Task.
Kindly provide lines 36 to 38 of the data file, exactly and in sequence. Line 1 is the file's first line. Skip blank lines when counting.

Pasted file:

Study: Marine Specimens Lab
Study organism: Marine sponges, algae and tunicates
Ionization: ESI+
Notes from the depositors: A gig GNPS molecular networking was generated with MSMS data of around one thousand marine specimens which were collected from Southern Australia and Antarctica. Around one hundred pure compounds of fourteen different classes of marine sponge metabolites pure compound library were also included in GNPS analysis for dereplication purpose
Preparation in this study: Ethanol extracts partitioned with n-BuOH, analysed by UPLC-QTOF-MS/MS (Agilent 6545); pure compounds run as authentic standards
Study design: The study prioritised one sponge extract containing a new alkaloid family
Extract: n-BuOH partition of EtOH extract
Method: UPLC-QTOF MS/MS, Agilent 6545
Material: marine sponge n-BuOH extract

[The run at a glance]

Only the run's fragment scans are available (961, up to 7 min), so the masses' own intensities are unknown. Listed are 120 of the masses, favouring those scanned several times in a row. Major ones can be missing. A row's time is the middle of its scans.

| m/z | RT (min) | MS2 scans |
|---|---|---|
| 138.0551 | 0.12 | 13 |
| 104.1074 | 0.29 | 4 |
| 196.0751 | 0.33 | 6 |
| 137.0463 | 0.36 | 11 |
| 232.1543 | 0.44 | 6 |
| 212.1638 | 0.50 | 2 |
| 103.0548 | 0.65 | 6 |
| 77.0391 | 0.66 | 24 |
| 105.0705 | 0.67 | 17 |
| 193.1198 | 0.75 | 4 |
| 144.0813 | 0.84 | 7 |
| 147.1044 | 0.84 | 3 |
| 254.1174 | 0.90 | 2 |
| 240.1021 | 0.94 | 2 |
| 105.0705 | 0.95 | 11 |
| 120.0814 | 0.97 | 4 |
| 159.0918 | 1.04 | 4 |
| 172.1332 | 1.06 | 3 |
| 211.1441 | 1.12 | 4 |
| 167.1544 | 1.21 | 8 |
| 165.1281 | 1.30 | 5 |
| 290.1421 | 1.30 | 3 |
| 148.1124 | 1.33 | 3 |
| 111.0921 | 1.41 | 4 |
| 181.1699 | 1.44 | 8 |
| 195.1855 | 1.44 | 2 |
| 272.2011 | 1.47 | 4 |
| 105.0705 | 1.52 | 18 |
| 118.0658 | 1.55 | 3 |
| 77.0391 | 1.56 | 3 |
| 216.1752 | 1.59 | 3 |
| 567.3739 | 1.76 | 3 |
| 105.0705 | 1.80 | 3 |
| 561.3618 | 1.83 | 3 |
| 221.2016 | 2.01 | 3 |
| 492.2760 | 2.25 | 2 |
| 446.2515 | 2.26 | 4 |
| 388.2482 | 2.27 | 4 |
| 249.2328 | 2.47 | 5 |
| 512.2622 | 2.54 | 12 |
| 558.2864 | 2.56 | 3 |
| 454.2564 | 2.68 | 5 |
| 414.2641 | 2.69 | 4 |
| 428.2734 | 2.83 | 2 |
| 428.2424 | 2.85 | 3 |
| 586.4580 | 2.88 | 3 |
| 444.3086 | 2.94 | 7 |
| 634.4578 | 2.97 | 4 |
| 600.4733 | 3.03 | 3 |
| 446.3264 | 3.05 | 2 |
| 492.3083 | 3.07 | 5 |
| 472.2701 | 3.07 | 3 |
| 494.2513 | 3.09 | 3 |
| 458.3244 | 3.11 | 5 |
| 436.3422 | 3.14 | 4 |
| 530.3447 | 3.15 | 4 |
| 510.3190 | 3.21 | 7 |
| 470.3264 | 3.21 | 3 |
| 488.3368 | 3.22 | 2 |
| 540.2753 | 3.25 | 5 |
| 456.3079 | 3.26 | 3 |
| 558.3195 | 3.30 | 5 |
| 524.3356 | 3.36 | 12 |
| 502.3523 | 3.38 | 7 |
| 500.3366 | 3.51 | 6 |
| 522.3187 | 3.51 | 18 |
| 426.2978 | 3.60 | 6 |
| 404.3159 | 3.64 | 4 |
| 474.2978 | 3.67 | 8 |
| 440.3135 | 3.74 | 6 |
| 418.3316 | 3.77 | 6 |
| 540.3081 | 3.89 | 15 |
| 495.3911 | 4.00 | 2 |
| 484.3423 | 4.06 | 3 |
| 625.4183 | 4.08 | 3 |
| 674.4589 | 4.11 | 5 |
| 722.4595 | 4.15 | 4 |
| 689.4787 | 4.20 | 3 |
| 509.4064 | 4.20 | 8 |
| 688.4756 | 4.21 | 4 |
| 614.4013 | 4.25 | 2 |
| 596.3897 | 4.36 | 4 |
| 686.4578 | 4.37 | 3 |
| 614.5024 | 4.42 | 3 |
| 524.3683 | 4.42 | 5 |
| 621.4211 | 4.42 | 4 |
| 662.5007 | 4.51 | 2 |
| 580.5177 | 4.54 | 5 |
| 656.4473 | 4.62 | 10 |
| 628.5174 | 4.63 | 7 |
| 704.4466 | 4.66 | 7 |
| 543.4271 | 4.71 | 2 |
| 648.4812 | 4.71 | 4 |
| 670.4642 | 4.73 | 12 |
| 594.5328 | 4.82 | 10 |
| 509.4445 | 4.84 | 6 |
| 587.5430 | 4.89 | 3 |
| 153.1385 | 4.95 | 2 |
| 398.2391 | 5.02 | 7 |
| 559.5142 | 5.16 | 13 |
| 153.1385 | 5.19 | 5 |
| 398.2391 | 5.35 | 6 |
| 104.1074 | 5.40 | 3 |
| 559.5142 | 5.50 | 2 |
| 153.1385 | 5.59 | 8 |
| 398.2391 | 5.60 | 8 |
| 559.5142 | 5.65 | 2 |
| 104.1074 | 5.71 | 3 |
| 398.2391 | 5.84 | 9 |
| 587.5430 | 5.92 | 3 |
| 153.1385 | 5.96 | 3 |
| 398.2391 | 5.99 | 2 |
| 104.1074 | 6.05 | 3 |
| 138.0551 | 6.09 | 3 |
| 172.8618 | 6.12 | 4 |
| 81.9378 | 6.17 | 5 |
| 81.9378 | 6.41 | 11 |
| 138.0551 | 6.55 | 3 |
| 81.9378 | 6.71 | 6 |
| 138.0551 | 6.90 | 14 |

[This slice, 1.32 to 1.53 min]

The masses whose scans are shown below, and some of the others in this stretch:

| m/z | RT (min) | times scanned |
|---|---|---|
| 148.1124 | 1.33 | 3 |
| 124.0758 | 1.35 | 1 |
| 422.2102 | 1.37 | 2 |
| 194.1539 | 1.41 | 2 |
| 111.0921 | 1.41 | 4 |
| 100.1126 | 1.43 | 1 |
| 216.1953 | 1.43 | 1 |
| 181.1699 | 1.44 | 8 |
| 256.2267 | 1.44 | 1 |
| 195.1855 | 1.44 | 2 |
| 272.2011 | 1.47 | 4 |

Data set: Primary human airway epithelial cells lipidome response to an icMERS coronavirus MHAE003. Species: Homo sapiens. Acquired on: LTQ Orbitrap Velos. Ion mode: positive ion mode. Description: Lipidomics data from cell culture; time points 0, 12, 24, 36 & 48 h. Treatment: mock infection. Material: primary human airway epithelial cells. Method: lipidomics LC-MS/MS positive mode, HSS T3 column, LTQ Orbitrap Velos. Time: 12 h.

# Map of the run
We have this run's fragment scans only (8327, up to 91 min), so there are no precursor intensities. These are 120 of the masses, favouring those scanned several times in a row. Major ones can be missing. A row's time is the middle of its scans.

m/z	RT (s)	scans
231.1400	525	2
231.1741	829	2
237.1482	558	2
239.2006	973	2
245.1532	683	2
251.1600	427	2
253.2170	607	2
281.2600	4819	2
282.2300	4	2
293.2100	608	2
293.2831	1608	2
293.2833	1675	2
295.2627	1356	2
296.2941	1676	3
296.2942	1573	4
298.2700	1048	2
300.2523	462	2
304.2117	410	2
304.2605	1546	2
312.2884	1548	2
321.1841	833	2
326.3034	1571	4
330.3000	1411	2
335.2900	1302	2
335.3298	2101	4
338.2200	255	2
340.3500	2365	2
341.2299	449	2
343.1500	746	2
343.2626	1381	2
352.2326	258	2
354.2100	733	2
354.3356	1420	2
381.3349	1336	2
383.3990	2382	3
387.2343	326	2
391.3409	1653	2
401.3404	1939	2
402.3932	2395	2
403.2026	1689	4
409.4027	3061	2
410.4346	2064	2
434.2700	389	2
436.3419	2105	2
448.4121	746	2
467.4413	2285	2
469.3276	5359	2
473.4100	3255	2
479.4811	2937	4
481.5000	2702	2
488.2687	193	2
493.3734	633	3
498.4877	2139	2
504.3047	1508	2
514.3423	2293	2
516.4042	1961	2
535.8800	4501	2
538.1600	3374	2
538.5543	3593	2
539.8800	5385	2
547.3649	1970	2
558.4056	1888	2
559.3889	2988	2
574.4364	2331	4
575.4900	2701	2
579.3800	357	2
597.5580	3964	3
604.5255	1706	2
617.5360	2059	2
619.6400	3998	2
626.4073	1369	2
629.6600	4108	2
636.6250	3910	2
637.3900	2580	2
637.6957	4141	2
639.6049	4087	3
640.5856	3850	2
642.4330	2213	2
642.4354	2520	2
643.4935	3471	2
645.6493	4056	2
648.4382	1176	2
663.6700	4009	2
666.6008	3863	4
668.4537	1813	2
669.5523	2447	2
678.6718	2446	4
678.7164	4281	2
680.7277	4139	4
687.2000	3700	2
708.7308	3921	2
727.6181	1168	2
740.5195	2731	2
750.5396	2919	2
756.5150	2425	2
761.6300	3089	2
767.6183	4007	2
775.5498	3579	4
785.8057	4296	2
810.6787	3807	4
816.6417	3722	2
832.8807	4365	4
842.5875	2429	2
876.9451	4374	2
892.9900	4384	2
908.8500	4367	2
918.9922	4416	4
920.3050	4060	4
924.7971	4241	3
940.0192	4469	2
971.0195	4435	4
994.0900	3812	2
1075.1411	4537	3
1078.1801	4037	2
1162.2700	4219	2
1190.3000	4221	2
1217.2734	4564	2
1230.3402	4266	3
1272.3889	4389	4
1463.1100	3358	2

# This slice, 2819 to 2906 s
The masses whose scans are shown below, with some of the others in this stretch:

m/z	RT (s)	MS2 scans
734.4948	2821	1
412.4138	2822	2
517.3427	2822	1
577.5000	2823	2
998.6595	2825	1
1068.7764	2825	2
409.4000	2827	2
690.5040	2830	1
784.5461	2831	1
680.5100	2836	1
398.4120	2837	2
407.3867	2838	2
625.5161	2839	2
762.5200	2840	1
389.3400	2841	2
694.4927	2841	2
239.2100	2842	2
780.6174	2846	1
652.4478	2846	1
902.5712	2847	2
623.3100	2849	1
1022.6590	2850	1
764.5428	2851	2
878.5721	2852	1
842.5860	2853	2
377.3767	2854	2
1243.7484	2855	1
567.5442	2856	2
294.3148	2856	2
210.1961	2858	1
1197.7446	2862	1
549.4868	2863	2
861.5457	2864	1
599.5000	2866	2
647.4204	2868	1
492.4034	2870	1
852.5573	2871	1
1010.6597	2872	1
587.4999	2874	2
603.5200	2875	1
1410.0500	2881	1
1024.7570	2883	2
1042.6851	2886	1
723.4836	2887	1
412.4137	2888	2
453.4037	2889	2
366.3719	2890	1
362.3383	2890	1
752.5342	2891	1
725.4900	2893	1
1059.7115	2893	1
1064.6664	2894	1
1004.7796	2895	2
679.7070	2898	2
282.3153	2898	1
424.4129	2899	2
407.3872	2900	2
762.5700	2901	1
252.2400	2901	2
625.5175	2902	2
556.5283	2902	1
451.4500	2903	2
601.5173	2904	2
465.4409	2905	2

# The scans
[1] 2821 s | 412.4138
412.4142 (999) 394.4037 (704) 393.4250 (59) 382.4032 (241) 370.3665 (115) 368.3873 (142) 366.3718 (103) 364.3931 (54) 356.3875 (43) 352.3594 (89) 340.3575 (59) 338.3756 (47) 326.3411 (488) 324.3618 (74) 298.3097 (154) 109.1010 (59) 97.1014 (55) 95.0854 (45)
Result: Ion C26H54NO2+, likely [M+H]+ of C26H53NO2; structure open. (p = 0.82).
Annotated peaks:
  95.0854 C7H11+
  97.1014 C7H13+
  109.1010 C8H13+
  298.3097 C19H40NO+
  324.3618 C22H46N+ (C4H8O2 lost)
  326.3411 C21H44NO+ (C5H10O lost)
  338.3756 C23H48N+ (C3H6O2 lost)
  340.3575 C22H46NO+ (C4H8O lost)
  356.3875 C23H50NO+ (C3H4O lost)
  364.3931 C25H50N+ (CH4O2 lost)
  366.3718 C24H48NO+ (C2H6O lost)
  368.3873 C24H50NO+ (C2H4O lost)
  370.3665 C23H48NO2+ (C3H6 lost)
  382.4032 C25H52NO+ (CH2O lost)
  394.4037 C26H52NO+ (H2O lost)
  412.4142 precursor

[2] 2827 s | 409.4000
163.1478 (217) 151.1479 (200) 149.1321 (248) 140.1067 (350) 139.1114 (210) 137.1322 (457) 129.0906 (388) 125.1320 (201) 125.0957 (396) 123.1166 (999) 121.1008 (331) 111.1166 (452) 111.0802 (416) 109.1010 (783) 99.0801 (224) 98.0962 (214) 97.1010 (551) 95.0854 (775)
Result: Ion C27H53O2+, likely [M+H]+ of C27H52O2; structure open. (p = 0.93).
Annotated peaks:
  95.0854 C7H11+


| 148.1124 | 1.33 | 3 |
| 111.0921 | 1.41 | 4 |
| 181.1699 | 1.44 | 8 |